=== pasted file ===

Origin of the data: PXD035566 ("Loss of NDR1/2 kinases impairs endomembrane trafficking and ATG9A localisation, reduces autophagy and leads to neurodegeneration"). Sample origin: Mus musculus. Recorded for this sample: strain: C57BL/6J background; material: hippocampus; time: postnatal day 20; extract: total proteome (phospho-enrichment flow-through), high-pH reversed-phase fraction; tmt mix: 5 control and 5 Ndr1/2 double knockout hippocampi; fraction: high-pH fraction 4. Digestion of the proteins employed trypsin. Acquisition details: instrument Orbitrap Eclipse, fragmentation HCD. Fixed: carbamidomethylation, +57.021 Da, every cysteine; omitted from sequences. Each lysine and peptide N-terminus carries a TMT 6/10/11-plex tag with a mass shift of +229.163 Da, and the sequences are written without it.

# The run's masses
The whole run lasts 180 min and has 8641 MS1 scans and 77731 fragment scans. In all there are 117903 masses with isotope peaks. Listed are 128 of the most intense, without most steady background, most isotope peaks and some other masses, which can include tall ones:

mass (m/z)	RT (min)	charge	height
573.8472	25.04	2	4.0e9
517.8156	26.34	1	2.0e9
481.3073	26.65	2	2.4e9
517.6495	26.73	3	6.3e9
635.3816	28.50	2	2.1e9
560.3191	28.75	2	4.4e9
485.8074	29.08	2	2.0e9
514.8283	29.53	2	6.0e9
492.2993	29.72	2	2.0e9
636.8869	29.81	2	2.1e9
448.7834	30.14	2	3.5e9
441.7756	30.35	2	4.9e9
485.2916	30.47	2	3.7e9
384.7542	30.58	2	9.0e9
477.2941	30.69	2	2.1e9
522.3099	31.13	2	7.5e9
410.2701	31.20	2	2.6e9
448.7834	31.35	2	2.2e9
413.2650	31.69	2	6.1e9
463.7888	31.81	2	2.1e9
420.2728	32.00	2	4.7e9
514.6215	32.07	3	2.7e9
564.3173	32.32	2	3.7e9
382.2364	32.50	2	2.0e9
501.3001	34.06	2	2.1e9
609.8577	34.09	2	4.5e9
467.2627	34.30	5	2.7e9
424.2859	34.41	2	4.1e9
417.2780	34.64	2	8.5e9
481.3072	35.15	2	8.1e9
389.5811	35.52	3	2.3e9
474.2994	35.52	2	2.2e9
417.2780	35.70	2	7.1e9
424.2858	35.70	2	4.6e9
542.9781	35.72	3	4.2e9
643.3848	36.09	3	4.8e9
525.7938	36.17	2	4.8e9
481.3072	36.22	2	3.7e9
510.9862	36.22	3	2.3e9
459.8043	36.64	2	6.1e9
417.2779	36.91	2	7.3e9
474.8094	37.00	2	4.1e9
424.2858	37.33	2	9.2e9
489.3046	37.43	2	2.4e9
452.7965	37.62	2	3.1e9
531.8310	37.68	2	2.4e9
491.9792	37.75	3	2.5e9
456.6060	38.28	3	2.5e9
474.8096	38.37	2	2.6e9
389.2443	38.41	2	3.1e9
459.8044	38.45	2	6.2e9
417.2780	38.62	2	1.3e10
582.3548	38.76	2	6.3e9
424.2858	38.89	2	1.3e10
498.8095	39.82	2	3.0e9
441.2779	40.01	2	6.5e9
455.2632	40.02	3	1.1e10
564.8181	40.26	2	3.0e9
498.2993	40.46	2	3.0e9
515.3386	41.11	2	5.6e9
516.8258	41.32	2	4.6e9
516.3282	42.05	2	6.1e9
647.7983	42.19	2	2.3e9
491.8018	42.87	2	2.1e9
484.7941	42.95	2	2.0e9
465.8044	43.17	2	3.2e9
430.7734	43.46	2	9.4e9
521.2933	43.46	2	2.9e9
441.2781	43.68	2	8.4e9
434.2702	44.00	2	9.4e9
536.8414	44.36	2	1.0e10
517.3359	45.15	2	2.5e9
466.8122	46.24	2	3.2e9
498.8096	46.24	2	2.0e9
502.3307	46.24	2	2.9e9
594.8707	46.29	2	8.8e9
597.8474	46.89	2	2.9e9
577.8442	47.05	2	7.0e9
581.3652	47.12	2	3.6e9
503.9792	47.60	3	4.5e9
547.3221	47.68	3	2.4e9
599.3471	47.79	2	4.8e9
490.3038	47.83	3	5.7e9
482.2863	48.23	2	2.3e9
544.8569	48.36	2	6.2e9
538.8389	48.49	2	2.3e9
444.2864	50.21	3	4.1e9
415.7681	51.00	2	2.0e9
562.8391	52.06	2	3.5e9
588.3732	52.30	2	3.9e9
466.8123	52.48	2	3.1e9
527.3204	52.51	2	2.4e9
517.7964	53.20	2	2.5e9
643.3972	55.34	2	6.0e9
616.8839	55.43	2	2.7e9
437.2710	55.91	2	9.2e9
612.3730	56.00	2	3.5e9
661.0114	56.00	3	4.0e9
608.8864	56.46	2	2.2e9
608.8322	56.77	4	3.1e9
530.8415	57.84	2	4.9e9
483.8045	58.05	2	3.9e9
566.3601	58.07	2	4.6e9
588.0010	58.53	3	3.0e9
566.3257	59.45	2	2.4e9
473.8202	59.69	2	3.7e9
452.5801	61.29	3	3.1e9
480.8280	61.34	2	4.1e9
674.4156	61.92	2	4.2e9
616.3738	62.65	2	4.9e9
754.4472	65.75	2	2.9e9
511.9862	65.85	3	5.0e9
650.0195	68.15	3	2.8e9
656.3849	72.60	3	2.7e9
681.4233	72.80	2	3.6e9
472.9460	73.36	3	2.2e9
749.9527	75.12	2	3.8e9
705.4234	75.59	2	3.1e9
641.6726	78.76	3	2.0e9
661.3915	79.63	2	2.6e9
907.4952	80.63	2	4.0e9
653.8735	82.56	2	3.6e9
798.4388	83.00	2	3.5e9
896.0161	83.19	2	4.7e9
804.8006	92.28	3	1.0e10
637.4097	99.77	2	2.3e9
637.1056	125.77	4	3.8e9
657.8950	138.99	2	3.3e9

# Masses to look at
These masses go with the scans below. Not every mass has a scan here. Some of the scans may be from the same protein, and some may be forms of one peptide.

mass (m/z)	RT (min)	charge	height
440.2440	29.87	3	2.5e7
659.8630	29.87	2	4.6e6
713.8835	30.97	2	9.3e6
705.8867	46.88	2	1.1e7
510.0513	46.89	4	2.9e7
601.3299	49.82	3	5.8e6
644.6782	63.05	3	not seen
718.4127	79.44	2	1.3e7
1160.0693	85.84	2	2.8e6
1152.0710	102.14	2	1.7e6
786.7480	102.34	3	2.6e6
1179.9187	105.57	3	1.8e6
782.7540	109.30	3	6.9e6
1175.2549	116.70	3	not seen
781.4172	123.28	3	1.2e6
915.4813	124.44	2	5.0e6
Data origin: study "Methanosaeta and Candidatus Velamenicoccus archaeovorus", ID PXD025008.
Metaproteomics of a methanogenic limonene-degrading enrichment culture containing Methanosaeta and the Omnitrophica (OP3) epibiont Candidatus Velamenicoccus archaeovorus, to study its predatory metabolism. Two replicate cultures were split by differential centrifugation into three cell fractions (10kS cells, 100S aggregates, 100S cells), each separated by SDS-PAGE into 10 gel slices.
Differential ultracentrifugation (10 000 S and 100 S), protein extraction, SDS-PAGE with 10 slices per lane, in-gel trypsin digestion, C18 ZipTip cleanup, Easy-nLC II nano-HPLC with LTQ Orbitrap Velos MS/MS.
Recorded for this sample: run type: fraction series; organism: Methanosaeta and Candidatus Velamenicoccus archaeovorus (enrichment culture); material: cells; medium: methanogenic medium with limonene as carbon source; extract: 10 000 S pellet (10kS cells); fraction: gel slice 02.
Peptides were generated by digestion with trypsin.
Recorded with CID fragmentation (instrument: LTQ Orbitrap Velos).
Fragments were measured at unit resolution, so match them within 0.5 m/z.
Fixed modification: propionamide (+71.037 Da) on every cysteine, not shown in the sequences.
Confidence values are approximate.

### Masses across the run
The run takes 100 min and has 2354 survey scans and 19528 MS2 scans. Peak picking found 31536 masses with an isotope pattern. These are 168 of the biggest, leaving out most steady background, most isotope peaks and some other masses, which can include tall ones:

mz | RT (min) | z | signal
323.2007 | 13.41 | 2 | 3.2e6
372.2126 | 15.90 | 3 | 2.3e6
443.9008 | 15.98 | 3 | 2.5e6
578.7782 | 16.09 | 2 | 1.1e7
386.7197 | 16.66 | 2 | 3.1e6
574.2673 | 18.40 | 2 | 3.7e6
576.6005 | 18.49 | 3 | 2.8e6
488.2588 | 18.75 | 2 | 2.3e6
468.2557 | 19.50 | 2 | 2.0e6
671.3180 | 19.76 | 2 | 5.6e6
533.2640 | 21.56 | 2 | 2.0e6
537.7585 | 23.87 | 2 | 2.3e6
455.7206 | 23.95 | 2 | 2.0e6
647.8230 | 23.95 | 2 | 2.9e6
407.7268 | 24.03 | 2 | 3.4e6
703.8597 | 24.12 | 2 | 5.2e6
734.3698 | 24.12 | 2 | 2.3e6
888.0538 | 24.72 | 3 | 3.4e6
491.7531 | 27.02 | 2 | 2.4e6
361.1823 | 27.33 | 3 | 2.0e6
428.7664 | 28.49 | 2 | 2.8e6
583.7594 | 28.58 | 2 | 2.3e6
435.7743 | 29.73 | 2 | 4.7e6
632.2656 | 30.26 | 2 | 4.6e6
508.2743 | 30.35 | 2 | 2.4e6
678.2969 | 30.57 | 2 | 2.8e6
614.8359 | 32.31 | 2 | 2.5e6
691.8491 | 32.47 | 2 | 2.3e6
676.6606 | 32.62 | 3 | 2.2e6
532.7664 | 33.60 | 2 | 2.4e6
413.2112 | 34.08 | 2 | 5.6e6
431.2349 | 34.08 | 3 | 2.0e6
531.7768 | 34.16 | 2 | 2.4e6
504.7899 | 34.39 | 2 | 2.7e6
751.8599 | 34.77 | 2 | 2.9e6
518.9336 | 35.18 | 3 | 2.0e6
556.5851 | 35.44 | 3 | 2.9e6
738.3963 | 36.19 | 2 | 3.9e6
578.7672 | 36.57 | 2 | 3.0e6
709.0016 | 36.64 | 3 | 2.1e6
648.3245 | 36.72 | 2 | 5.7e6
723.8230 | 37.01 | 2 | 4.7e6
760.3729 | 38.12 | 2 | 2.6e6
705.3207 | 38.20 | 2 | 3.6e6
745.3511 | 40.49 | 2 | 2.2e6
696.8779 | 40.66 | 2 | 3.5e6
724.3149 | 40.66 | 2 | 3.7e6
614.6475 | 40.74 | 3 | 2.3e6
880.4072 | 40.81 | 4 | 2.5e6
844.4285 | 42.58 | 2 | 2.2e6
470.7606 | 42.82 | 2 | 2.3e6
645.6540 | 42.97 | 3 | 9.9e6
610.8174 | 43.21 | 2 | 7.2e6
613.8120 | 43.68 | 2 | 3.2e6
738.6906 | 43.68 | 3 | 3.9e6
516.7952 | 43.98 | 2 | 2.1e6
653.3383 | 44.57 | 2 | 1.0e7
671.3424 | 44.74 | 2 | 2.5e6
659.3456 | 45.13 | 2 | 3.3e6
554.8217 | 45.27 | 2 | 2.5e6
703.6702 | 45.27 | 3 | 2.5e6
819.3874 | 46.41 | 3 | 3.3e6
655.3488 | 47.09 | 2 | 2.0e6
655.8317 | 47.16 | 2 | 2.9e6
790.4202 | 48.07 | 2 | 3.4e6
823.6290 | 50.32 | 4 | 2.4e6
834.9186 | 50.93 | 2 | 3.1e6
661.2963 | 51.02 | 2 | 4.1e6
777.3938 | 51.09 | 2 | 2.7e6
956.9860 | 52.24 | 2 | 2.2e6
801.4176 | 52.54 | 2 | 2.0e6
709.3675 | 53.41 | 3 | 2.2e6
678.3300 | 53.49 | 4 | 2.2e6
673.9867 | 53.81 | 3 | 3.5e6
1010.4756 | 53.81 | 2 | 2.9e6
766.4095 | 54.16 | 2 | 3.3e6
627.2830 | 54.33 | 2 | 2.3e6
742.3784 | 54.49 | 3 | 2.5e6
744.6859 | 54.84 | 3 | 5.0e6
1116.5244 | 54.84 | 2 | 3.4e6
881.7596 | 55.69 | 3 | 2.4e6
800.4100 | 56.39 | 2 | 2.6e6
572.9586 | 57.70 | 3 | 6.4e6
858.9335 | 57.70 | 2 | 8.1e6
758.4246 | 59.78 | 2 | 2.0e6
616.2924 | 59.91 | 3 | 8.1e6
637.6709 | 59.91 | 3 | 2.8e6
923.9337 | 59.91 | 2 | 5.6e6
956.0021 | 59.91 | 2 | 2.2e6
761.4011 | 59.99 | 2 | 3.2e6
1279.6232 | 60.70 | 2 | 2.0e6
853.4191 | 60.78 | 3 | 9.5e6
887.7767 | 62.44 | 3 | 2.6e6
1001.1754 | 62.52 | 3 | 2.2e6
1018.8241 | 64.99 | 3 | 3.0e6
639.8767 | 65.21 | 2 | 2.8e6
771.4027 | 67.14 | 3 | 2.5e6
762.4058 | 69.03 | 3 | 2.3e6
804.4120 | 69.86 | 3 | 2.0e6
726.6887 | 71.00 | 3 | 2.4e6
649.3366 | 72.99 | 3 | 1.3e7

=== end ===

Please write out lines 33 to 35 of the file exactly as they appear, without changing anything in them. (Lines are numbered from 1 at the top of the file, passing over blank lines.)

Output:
417.2780	34.64	2	8.5e9
481.3072	35.15	2	8.1e9
389.5811	35.52	3	2.3e9